Adult Learning Disorders

Author: David Martz

Pierre is very intelligent student, but he can’t earn a passing grade at Bible college because of poor reading and writing skills. He complains that letters begin to swirl after reading only a few minutes. Kim wants to become a Bible translator, but she has trouble concentrating and often daydreams instead of paying attention to lectures.

While these conditions seem to represent a lack of self-discipline or motivation, they are characteristic of well-documented learning disorders (LD) that inhibit or interfere with normal learning. Adult students with LD may be afraid of entering Bible college because of visual, speech, hearing, writing, or mathematical processing disorders. The Mental Health Net (1997) mentions that as many as 15% of American students may be classified as Dyslectic.

What is LD?

The National Institute of Health, (1997, p. 4) describes LD as “a disorder that affects people’s ability to either interpret what they see (visually) and hear (audibly), or to link information from different parts of the brain.” Jordan (1996, p.12) mentions that LD affects people of normal or above intelligence and is caused by physical differences in right or midbrain brain structures, genetic backgrounds, and body chemistry. The term dyslexia is often used as a synonym and is defined by the World Federation of Neurology as “a disorder manifested by difficulty in learning to read despite conventional instruction, adequate intelligence, and socio- cultural opportunity.”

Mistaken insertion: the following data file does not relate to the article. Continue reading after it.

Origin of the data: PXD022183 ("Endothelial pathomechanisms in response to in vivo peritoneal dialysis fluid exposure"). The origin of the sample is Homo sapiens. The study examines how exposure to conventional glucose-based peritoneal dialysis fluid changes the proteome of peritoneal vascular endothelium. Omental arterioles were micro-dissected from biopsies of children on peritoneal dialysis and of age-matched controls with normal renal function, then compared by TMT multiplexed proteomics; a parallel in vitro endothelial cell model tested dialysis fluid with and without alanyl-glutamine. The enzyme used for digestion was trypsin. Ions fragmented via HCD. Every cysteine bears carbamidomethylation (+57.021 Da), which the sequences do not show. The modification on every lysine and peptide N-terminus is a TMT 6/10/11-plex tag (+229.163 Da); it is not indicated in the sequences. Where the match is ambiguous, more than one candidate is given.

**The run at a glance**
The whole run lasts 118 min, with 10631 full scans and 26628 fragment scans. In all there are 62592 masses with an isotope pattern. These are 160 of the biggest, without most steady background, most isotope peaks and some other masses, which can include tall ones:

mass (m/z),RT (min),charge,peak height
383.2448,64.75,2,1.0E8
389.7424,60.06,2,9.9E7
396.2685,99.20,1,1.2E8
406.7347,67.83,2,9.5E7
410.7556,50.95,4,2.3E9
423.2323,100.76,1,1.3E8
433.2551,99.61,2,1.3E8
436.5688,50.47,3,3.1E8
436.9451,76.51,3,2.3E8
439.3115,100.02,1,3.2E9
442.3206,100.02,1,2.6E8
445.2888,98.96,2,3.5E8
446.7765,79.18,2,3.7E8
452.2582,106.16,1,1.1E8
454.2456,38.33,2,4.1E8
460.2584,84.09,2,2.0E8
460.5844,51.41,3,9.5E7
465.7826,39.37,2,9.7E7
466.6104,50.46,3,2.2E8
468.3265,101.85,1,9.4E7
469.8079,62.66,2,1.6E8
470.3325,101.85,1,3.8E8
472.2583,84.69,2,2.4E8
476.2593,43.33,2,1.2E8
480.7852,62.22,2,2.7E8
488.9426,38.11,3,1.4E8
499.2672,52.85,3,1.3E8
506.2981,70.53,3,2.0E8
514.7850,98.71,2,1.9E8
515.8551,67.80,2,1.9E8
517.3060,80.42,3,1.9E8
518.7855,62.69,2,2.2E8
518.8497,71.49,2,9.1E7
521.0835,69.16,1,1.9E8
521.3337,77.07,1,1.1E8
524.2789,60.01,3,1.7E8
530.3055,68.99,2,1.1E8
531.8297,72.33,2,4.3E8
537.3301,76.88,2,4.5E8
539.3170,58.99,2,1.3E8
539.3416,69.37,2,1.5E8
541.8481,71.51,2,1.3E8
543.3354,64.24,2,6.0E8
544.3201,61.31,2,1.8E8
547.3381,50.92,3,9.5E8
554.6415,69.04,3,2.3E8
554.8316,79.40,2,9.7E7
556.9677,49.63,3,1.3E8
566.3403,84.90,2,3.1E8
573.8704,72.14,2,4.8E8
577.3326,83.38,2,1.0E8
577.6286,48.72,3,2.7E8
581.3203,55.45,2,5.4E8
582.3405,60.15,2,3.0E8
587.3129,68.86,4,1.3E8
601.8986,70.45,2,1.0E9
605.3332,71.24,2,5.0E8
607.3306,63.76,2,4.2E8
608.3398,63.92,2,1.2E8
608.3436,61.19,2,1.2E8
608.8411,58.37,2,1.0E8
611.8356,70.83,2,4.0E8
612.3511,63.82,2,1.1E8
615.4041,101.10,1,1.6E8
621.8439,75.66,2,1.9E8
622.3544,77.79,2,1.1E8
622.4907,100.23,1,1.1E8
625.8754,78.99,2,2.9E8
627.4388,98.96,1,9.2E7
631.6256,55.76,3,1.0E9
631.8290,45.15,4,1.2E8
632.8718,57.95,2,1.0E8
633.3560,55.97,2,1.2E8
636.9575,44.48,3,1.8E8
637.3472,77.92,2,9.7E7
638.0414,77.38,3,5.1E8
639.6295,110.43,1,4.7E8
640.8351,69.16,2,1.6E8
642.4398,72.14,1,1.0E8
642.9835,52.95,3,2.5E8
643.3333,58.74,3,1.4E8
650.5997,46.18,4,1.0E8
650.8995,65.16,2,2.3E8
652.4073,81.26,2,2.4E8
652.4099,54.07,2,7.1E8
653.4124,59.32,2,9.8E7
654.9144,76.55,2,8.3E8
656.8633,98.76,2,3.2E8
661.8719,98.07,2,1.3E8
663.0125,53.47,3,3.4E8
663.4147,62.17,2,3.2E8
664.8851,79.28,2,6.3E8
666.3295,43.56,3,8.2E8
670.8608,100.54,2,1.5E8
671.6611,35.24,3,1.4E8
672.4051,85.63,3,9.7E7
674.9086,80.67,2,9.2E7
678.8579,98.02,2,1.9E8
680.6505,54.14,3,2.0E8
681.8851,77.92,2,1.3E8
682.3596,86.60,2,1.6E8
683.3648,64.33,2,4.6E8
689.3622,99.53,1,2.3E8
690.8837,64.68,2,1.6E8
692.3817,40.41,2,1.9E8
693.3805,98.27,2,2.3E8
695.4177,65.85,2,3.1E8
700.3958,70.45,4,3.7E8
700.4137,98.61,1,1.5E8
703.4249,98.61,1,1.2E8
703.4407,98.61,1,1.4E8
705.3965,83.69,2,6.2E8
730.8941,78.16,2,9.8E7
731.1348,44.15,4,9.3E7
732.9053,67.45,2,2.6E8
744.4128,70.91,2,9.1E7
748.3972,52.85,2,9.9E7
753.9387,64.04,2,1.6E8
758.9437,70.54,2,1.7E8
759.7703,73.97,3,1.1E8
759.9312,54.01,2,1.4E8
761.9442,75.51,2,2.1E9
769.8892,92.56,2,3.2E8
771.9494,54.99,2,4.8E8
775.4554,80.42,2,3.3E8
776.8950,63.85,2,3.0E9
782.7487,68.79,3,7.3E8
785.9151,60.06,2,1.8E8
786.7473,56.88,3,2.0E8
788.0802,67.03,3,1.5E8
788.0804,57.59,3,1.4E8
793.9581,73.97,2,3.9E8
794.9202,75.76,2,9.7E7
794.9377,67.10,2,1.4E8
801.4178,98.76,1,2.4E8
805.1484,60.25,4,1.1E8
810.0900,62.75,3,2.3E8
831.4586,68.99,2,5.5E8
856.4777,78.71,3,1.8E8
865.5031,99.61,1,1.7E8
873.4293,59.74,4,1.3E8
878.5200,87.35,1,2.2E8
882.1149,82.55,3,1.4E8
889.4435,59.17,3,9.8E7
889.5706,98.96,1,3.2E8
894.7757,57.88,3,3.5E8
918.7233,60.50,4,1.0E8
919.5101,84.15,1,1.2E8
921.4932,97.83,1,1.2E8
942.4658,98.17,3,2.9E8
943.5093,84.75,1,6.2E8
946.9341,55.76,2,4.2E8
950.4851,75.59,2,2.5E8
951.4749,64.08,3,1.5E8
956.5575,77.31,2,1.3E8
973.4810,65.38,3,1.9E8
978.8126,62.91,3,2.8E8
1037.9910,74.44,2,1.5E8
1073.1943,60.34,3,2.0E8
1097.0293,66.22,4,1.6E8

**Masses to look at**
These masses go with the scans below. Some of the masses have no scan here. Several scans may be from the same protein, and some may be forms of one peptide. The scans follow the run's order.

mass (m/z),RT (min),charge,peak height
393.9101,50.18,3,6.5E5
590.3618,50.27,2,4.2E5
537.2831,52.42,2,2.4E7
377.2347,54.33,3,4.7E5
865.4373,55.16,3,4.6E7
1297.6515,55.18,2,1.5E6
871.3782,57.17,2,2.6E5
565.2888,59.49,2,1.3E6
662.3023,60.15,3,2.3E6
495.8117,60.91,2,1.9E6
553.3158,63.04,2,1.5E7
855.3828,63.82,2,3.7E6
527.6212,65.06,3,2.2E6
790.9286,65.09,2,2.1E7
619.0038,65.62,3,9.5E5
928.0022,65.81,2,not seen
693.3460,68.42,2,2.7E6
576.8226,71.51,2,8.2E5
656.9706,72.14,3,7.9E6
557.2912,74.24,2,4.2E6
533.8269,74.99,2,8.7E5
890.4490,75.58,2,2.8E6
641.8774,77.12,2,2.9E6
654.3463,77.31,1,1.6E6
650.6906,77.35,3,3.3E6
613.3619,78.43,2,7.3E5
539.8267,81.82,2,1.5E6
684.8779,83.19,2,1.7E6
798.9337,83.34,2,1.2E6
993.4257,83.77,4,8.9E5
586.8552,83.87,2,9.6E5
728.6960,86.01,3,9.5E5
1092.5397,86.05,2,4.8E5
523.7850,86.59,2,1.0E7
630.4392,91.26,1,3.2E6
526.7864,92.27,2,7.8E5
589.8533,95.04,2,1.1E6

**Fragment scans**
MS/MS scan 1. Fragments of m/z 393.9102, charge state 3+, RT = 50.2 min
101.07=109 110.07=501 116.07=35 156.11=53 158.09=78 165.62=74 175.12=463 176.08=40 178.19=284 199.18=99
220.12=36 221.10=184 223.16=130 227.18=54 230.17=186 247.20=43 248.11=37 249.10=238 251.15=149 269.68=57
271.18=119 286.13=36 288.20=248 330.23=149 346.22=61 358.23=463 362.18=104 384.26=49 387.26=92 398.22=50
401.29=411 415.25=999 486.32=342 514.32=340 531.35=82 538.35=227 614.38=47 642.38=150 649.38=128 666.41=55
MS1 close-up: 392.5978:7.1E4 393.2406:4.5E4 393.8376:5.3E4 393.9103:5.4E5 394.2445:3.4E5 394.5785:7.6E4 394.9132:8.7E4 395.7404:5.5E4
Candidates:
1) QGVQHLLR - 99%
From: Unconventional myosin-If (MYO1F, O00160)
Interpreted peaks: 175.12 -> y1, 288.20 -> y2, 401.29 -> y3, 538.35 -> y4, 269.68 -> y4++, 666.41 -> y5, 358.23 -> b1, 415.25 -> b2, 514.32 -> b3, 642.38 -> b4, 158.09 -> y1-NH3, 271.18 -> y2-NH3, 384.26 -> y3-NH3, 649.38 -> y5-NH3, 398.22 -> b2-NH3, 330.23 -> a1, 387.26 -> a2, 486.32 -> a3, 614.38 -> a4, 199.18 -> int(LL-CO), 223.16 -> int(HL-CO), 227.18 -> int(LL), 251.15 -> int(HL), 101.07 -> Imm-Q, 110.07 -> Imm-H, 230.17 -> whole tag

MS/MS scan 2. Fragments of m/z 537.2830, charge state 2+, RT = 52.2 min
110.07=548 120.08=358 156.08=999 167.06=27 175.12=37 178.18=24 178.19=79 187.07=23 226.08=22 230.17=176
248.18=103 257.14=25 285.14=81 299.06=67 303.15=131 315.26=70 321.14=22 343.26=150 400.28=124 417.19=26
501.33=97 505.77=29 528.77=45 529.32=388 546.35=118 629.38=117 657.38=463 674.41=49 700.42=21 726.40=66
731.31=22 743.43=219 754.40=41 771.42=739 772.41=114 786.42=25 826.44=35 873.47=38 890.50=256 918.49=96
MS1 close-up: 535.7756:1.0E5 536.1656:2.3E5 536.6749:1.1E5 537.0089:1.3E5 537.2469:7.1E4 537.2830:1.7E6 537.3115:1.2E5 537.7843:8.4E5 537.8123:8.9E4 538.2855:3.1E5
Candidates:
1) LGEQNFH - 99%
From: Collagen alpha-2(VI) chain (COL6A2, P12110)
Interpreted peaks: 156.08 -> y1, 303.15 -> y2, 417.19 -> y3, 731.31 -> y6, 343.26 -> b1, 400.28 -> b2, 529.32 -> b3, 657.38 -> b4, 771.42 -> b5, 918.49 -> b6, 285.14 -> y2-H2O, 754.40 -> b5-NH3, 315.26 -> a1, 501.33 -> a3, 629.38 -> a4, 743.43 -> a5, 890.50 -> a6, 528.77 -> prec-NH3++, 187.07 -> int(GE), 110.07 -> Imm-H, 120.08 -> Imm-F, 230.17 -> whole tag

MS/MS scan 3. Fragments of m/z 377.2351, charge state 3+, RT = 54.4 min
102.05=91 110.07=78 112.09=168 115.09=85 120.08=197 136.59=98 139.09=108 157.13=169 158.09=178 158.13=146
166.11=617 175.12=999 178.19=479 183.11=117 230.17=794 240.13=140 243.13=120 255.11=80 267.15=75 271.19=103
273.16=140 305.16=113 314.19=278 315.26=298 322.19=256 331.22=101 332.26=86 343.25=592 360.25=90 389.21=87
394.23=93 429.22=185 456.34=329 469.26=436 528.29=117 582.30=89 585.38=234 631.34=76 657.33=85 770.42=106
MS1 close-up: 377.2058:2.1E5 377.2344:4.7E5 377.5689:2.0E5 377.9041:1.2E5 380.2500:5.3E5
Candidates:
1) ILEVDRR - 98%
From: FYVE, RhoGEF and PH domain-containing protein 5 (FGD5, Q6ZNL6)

Categories of LD

The National Institute of Mental Health divides LD into three categories: (a) developmental speech and language disorders, (b) academic skills disorders that include reading, writing, and arithmetic difficulties that are often referred to as dyslexia, and (c) “other” which includes attention deficit disorders (ADD) that are either hyper or hypoactive in nature. Many theorists and practitioners believe strongly that ADD is a separate category because of the unique physical-neurological characteristics of ADD and specific methods of treatment. When categorizing LD, it is important to distinguish between learning disabilities, difficulties, differences, and late development according to Jordan (pp. 10,11). Although LD is primarily a neurological problem, factors such as stress, trauma, disease, toxins, genetics, socio- cultural factors, nutrition, and I.Q., can also cause or intensify LD in adults.

Symptoms of LD

Since the symptoms of LD often resemble other conditions, a suggested guideline is to determine whether the symptoms are chronic, persistent, excessive, inhibitive to learning, or behavioral in nature before suspecting a learning deficit over a learning difficulty or difference. A few general symptoms of LD and ADD are as follows: